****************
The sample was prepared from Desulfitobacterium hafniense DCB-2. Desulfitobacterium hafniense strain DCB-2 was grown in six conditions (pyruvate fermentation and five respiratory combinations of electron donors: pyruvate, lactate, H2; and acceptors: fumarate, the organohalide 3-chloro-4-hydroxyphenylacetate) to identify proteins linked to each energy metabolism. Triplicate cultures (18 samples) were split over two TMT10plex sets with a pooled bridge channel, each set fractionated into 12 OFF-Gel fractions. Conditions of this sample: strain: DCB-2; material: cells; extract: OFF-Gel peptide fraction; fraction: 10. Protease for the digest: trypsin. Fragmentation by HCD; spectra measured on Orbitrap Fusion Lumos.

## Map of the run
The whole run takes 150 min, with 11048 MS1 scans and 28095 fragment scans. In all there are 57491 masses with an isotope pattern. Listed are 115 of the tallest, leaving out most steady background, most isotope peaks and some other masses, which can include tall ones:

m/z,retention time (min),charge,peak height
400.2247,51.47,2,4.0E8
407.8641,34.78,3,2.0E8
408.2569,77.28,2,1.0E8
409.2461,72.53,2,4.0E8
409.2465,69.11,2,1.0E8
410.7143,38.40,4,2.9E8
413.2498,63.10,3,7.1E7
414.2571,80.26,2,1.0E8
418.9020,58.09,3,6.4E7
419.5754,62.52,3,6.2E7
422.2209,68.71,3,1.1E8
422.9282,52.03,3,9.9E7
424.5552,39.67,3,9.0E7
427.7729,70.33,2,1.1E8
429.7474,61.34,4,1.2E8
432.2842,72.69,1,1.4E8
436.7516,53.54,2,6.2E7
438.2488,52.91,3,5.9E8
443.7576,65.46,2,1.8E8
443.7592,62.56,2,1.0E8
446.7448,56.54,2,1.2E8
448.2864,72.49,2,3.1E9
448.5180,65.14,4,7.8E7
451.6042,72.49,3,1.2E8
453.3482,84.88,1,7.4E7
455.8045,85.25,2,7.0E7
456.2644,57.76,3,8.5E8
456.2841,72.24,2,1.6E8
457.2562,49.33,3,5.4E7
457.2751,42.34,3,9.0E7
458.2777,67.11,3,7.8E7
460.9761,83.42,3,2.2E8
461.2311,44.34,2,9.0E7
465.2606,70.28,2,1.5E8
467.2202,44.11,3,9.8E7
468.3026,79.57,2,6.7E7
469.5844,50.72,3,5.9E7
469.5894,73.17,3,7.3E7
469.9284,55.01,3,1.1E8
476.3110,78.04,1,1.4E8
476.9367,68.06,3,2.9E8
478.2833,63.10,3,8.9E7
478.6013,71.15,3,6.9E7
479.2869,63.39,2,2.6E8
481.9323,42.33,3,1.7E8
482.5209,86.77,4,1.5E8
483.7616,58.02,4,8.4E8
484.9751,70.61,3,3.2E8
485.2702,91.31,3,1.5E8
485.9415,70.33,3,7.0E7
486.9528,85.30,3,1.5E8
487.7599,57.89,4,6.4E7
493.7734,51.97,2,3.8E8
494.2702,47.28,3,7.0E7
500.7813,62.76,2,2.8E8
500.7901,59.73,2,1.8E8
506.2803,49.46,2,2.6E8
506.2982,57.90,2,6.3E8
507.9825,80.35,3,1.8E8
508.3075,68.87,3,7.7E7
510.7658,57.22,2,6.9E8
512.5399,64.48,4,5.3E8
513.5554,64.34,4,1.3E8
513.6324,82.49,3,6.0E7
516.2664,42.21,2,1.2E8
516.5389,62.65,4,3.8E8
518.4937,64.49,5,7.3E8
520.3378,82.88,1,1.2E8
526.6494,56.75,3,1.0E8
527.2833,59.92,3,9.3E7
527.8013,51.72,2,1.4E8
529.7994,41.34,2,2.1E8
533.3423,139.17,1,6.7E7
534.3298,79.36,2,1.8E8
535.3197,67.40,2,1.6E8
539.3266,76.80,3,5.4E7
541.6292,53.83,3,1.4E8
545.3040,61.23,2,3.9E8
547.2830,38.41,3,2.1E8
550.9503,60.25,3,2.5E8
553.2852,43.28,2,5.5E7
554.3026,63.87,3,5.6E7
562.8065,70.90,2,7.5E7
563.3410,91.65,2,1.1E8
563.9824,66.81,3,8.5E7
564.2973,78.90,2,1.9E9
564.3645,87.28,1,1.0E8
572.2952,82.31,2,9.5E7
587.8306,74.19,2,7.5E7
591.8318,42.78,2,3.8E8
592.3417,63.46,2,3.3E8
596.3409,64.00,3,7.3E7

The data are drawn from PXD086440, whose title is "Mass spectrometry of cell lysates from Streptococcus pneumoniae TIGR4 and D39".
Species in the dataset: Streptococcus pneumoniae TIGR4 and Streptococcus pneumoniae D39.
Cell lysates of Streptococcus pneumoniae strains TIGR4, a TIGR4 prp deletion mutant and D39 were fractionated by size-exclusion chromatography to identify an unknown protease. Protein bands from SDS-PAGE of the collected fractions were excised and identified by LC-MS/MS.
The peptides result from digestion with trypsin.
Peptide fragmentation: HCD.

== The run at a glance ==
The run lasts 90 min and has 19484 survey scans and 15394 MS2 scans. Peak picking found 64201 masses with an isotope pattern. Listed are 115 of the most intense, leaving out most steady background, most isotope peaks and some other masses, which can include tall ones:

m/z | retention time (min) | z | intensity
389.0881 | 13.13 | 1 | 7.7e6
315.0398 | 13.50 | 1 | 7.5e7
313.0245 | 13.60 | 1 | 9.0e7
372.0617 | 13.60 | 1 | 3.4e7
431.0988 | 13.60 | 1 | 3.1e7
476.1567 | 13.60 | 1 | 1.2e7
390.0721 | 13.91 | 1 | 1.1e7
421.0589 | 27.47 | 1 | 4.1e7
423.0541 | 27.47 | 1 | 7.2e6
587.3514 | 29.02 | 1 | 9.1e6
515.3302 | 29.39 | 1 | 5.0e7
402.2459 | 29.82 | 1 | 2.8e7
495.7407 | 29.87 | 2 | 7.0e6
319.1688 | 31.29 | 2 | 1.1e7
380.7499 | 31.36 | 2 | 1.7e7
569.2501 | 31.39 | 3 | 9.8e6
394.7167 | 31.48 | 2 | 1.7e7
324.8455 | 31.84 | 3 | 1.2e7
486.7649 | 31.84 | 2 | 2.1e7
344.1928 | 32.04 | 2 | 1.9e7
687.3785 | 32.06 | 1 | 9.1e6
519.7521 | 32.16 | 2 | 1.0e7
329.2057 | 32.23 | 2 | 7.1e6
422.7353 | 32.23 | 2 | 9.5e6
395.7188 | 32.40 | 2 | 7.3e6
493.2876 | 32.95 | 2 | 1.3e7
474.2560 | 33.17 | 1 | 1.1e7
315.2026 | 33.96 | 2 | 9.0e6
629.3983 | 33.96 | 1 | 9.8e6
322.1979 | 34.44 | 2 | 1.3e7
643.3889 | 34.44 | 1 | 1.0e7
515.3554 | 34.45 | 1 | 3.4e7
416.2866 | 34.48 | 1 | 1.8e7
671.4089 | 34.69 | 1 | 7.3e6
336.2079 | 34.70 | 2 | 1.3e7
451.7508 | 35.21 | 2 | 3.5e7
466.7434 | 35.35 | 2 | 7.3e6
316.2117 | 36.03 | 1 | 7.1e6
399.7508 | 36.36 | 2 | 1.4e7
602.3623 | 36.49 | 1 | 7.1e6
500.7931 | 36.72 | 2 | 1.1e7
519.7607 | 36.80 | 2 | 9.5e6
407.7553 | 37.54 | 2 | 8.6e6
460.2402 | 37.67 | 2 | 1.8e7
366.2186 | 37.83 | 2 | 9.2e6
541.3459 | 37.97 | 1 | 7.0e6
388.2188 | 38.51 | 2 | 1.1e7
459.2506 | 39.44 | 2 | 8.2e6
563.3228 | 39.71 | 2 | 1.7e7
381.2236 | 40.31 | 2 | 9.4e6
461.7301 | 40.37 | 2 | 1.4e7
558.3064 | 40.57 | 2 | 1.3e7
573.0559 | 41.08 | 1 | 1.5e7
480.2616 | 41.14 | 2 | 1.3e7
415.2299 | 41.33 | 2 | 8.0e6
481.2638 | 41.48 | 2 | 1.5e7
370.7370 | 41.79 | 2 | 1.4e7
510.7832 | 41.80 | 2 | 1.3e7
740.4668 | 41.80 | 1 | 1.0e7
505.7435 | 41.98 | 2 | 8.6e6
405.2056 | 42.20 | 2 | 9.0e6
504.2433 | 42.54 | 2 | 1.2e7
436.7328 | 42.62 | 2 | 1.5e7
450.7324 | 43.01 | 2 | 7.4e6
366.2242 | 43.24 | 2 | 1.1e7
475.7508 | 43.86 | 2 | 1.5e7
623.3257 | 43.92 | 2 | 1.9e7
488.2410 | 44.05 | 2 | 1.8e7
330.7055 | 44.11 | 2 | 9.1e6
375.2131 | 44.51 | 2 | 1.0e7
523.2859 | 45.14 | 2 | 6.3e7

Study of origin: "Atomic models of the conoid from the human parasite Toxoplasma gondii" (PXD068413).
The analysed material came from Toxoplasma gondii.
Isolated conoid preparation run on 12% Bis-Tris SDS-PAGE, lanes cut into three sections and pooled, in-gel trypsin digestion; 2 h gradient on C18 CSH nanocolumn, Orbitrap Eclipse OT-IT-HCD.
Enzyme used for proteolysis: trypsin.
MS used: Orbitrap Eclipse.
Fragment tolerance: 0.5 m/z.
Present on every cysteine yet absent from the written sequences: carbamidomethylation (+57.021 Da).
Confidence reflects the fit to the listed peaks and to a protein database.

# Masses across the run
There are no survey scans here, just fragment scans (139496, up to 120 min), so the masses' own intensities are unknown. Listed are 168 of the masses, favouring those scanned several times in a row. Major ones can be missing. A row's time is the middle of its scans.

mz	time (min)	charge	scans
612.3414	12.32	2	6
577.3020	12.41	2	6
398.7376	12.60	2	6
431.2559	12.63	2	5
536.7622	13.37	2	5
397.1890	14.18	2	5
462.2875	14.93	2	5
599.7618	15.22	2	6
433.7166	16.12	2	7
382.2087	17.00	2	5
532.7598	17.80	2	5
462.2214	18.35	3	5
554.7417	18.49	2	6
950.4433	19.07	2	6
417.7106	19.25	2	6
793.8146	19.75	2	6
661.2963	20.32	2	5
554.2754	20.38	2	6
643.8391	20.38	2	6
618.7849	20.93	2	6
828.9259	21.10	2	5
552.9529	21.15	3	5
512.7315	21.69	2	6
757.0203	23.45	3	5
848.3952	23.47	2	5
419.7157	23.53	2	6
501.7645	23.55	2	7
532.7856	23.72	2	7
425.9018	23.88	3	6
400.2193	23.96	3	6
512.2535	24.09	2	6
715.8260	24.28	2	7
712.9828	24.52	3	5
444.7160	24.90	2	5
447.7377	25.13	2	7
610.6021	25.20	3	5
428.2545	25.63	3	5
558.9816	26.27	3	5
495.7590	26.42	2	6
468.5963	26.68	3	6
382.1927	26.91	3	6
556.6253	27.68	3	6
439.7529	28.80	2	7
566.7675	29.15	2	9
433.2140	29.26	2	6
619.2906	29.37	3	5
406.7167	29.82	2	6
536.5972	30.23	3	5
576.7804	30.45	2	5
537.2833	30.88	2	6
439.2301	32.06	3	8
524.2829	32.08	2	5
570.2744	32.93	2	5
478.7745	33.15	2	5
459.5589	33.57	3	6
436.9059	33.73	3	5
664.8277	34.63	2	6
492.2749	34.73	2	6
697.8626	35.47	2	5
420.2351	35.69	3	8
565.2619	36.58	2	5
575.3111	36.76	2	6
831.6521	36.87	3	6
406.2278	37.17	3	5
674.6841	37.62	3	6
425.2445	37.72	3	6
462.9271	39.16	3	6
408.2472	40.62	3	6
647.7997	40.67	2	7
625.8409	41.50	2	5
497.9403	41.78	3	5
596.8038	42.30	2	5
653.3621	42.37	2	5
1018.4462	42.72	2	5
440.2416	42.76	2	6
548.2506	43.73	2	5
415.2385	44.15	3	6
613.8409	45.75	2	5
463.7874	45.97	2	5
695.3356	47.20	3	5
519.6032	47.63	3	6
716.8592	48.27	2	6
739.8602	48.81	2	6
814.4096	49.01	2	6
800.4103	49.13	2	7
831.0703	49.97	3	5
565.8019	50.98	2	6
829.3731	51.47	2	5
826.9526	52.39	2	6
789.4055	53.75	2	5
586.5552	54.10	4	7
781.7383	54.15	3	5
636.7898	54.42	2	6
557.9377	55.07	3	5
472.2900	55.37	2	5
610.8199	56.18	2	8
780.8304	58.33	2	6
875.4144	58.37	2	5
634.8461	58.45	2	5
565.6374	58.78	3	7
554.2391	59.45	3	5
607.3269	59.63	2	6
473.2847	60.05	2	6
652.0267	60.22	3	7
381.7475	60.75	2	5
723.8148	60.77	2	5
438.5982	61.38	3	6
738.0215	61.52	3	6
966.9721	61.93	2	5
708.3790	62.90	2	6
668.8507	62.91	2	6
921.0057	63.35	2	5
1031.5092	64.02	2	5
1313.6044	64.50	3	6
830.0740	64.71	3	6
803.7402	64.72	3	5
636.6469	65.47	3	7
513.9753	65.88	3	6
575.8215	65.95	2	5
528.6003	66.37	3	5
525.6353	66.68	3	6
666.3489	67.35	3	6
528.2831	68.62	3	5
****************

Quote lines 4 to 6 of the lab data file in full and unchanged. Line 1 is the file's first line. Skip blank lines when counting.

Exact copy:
m/z,retention time (min),charge,peak height
400.2247,51.47,2,4.0E8
407.8641,34.78,3,2.0E8